Died January 23, 1976, Philadelphia, Pennsylvania, United States
Height 1.91 m
Weight 99 kg
Profession Actor, Lawyer, Football player, Singer, Social activist
Education Columbia Law School, Rutgers University, Somerville High School, Columbia University
Spouse Eslanda Goode Robeson
Children Paul Robeson Jr.
Parents William Drew Robeson I, Maria Louisa Bustill
Siblings Marian Robeson, Benjamin Robeson, Reeve Robeson, William Drew Robeson Jr.
Awards Grammy Hall of Fame, Grammy Lifetime Achievement Award, NAACP Image Award – Hall of Fame Award
Music Songs Ol' Man River, Swing Low Sweet Chariot, Sometimes I Feel Like A Motherless Child, Joshua Fit De' Battle Of Jericho, Go Down Moses, Curly Headed Baby, It Ain't Necessarily So, Canoe Song, Land Of My Fathers, We Are Climbing Jacob's Ladder, Anthem of the USSR, Songs My Mother Taught Me, Joe Hill, On My Journey, I Still Suits Me, Carry Me Back To Green Pastures, Congo Lullaby, Ol’ Man River, Killing Song, The House I Live In, Balm in Gilead, Scandalize My Name, All God's Chillun Got Wings, Poor Old Joe, Water Boy, Mah Lindy Lou, Little Man You'Ve Had A Busy Day, Roll, Away Clouds, Star Vicino, Were You There When They Crucified My Lord, Oh No John, Lazy Bones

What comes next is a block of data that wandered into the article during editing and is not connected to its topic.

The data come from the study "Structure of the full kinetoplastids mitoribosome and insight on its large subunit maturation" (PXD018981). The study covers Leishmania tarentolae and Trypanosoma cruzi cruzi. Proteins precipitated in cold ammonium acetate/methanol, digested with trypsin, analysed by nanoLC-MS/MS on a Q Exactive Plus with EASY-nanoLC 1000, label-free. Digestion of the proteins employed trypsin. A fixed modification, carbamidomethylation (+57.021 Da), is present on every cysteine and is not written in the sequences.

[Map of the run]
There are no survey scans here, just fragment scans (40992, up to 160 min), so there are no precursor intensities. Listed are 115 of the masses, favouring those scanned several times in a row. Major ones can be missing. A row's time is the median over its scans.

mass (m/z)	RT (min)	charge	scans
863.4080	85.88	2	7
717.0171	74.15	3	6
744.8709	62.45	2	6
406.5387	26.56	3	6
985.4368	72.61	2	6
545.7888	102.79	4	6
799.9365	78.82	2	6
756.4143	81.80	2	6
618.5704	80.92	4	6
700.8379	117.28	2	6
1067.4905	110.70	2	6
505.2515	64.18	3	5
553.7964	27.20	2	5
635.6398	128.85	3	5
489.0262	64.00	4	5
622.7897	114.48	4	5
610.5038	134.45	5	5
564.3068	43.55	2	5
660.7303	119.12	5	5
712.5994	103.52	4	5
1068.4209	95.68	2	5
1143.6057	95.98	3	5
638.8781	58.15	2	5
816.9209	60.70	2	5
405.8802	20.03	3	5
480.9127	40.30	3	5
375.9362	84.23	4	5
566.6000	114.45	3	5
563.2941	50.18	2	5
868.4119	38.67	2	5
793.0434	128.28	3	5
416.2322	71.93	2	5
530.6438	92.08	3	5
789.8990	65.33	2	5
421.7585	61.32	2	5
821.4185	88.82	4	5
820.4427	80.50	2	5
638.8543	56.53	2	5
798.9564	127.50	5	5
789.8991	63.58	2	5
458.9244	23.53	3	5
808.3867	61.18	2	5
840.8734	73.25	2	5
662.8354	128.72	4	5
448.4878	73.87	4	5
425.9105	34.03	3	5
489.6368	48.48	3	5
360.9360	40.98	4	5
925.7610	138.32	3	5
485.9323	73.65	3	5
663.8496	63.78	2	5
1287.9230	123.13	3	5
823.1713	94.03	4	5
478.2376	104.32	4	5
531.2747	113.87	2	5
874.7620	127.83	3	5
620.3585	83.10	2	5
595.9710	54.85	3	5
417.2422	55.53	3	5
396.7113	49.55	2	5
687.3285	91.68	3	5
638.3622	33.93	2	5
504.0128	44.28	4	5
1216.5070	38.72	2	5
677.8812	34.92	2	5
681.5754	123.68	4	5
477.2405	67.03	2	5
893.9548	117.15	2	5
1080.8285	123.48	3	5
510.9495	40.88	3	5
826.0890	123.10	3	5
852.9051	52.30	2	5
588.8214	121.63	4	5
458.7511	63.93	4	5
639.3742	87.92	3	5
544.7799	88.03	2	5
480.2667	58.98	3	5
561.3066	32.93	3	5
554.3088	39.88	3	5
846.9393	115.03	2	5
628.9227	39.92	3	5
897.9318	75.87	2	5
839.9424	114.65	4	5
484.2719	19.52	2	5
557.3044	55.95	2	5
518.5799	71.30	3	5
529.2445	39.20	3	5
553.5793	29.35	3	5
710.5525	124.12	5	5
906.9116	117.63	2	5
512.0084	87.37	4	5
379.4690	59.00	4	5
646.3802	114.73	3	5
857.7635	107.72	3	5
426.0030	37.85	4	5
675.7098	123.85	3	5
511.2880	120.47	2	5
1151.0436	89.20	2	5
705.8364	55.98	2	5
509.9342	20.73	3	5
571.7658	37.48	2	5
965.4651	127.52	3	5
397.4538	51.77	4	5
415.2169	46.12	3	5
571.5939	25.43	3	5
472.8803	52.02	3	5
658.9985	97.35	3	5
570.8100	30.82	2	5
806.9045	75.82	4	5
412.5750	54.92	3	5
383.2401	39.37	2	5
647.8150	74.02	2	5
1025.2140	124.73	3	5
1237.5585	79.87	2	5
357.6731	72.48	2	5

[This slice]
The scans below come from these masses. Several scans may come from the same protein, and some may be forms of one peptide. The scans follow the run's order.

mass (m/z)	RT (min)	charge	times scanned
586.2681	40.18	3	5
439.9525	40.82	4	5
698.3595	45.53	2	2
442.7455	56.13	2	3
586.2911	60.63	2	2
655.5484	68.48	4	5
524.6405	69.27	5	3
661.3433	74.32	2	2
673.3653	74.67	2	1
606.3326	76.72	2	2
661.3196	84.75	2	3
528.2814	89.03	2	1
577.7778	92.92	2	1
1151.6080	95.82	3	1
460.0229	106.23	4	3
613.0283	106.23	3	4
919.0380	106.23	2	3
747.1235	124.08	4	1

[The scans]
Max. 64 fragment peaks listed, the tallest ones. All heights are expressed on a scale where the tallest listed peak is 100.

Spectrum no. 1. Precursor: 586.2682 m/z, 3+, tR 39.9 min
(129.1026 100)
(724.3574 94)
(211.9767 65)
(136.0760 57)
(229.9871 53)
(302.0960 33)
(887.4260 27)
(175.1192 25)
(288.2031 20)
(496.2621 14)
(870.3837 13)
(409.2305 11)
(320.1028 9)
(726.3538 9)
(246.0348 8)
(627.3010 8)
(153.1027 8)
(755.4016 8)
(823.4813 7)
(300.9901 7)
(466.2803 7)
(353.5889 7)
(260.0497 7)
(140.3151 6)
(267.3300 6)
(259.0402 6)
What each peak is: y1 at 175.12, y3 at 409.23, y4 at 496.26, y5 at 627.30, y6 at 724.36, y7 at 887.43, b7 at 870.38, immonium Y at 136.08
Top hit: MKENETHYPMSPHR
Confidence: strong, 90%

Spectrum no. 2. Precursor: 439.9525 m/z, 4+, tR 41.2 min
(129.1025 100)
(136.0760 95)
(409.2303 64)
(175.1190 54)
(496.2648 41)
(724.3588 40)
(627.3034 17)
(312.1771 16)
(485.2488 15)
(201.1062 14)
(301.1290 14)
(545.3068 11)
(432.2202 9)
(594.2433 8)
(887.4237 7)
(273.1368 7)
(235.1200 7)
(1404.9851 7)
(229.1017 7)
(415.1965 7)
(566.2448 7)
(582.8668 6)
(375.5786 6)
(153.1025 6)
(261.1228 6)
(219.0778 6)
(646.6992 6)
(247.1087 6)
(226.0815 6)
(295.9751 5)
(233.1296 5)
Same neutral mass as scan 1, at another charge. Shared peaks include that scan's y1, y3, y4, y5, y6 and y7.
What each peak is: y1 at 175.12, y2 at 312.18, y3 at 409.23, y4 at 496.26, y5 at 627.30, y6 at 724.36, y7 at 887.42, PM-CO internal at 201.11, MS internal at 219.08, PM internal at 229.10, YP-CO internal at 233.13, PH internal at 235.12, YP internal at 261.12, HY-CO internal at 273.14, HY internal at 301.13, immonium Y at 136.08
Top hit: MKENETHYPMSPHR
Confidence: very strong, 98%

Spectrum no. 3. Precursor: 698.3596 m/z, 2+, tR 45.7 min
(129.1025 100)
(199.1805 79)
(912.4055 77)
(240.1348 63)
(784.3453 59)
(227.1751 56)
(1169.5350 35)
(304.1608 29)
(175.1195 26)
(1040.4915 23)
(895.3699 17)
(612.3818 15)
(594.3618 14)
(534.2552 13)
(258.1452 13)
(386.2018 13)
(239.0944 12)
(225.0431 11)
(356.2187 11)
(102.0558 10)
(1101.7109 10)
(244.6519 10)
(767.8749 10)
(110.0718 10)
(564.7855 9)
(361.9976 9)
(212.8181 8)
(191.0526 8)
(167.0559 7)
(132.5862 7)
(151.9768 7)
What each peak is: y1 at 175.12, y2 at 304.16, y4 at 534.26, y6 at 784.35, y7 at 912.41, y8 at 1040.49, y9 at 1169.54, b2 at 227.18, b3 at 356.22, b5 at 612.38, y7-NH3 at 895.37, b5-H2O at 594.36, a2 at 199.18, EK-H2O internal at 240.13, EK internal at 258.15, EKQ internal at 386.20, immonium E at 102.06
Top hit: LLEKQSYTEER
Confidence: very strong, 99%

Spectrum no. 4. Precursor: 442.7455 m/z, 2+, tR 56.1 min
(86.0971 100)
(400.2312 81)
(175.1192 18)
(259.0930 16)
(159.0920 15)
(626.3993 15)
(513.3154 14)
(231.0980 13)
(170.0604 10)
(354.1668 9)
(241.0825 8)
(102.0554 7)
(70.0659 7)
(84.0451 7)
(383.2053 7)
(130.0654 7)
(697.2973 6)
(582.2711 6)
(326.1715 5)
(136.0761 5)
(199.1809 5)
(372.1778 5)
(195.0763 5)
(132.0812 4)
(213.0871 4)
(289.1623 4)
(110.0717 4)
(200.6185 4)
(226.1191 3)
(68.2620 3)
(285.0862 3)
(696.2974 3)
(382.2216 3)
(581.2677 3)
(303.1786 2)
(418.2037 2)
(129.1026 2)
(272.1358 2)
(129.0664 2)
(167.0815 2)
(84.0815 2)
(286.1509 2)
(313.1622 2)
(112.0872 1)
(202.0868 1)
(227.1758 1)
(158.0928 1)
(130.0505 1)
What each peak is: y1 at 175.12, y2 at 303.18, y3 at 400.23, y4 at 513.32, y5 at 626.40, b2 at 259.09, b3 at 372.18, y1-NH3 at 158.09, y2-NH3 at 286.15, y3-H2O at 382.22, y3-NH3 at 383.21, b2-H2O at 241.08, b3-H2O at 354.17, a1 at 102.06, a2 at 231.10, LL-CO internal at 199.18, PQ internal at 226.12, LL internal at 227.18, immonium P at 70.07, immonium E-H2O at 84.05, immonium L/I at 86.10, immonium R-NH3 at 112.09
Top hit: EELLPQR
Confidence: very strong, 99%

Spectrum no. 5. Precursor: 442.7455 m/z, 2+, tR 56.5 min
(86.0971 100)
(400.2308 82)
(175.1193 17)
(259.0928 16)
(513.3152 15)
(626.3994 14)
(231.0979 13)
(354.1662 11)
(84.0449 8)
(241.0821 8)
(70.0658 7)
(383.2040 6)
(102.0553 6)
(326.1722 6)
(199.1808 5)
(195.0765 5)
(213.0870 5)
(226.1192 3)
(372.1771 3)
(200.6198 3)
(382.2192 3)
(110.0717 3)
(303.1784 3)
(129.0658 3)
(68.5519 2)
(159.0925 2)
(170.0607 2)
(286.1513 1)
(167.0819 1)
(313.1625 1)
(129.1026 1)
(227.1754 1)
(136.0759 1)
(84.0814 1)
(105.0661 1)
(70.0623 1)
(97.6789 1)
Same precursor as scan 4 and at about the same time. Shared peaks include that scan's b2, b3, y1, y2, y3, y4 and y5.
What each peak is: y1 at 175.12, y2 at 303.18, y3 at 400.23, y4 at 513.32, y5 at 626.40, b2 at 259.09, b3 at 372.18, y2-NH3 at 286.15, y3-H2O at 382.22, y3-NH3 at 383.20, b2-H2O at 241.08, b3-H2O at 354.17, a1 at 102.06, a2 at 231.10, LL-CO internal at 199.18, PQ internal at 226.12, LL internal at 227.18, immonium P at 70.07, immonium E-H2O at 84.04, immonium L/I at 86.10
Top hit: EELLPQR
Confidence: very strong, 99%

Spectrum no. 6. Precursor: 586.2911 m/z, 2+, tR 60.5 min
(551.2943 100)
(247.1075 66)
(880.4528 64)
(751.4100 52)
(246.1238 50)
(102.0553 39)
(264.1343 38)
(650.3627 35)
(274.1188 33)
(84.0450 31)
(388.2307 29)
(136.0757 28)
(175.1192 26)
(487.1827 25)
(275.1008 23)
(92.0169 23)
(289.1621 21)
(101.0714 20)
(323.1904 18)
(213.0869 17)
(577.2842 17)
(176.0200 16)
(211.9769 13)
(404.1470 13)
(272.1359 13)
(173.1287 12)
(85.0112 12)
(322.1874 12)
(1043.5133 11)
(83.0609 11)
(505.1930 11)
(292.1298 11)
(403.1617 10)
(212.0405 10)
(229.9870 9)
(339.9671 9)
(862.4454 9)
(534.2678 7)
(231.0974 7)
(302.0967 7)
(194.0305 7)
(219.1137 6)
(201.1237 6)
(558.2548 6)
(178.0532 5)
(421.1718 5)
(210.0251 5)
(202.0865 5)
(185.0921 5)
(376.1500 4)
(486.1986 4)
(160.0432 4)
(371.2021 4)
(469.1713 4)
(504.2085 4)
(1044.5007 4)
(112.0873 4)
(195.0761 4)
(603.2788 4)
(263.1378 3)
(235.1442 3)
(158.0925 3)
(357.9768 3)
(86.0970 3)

Albums Songs of Free Men, The Glorious Voice, Songs of Struggle (& more), The Peace Arch Concerts, Live at Carnegie Hall, Live At Carnegie Hall, 1958, The Legendary Moscow Concert, On My Journey: Paul Robeson's Independent Recordings, Das andere Amerika, The Originals - Spirituals, Ol Man River The Ultimate Collection, Black Historian, An Evening With, "Greatest Rarities" Archive '56-'57, Songs from Around the World, Songs of My People, The Ultimate Collection, So Shy, The Incomparable Voice Of Paul Robeson, Ledgends of Music Collection, At Carnegie Hall, Paul Robeson: Black Historian, Vol. 2, I Hear The Trumpet Sound, Gold, My Journey: Paul Robeson Live at Carnegie Hall, Paul Robeson Sings Negro Spirituals, Swing Low, Sweet Chariot, Going Home, Paul Robeson: Symposium, A Man for All Seasons: 16 Concert Classics, The Odyssey of Paul Robeson, Golden Oldies, Absent, Spirituals, The Booming Voice Of Paul Robeson, Show Boat, A B.B.C. Home Service programme broadcast on Sunday 4 October, 1959, Paul Robeson chante (Mono Version), The Man They Couldn't Silence, Paul Robeson Classical, Sings 20 Favourite Songs/Transatlantic Exchange Concert, Paul Robeson: The Complete EMI Sessions 1928-1939, Blue Prelude, Chants de la liberté (Mono Version), Paul Robeson, Paul Robeson - Live At The Royal Albert Hall And A.m.e Zion Church New York, The Voice of the Mississippi, American Baladeer, The Voice, Spolianksy: A Musical Portrait, Live In New York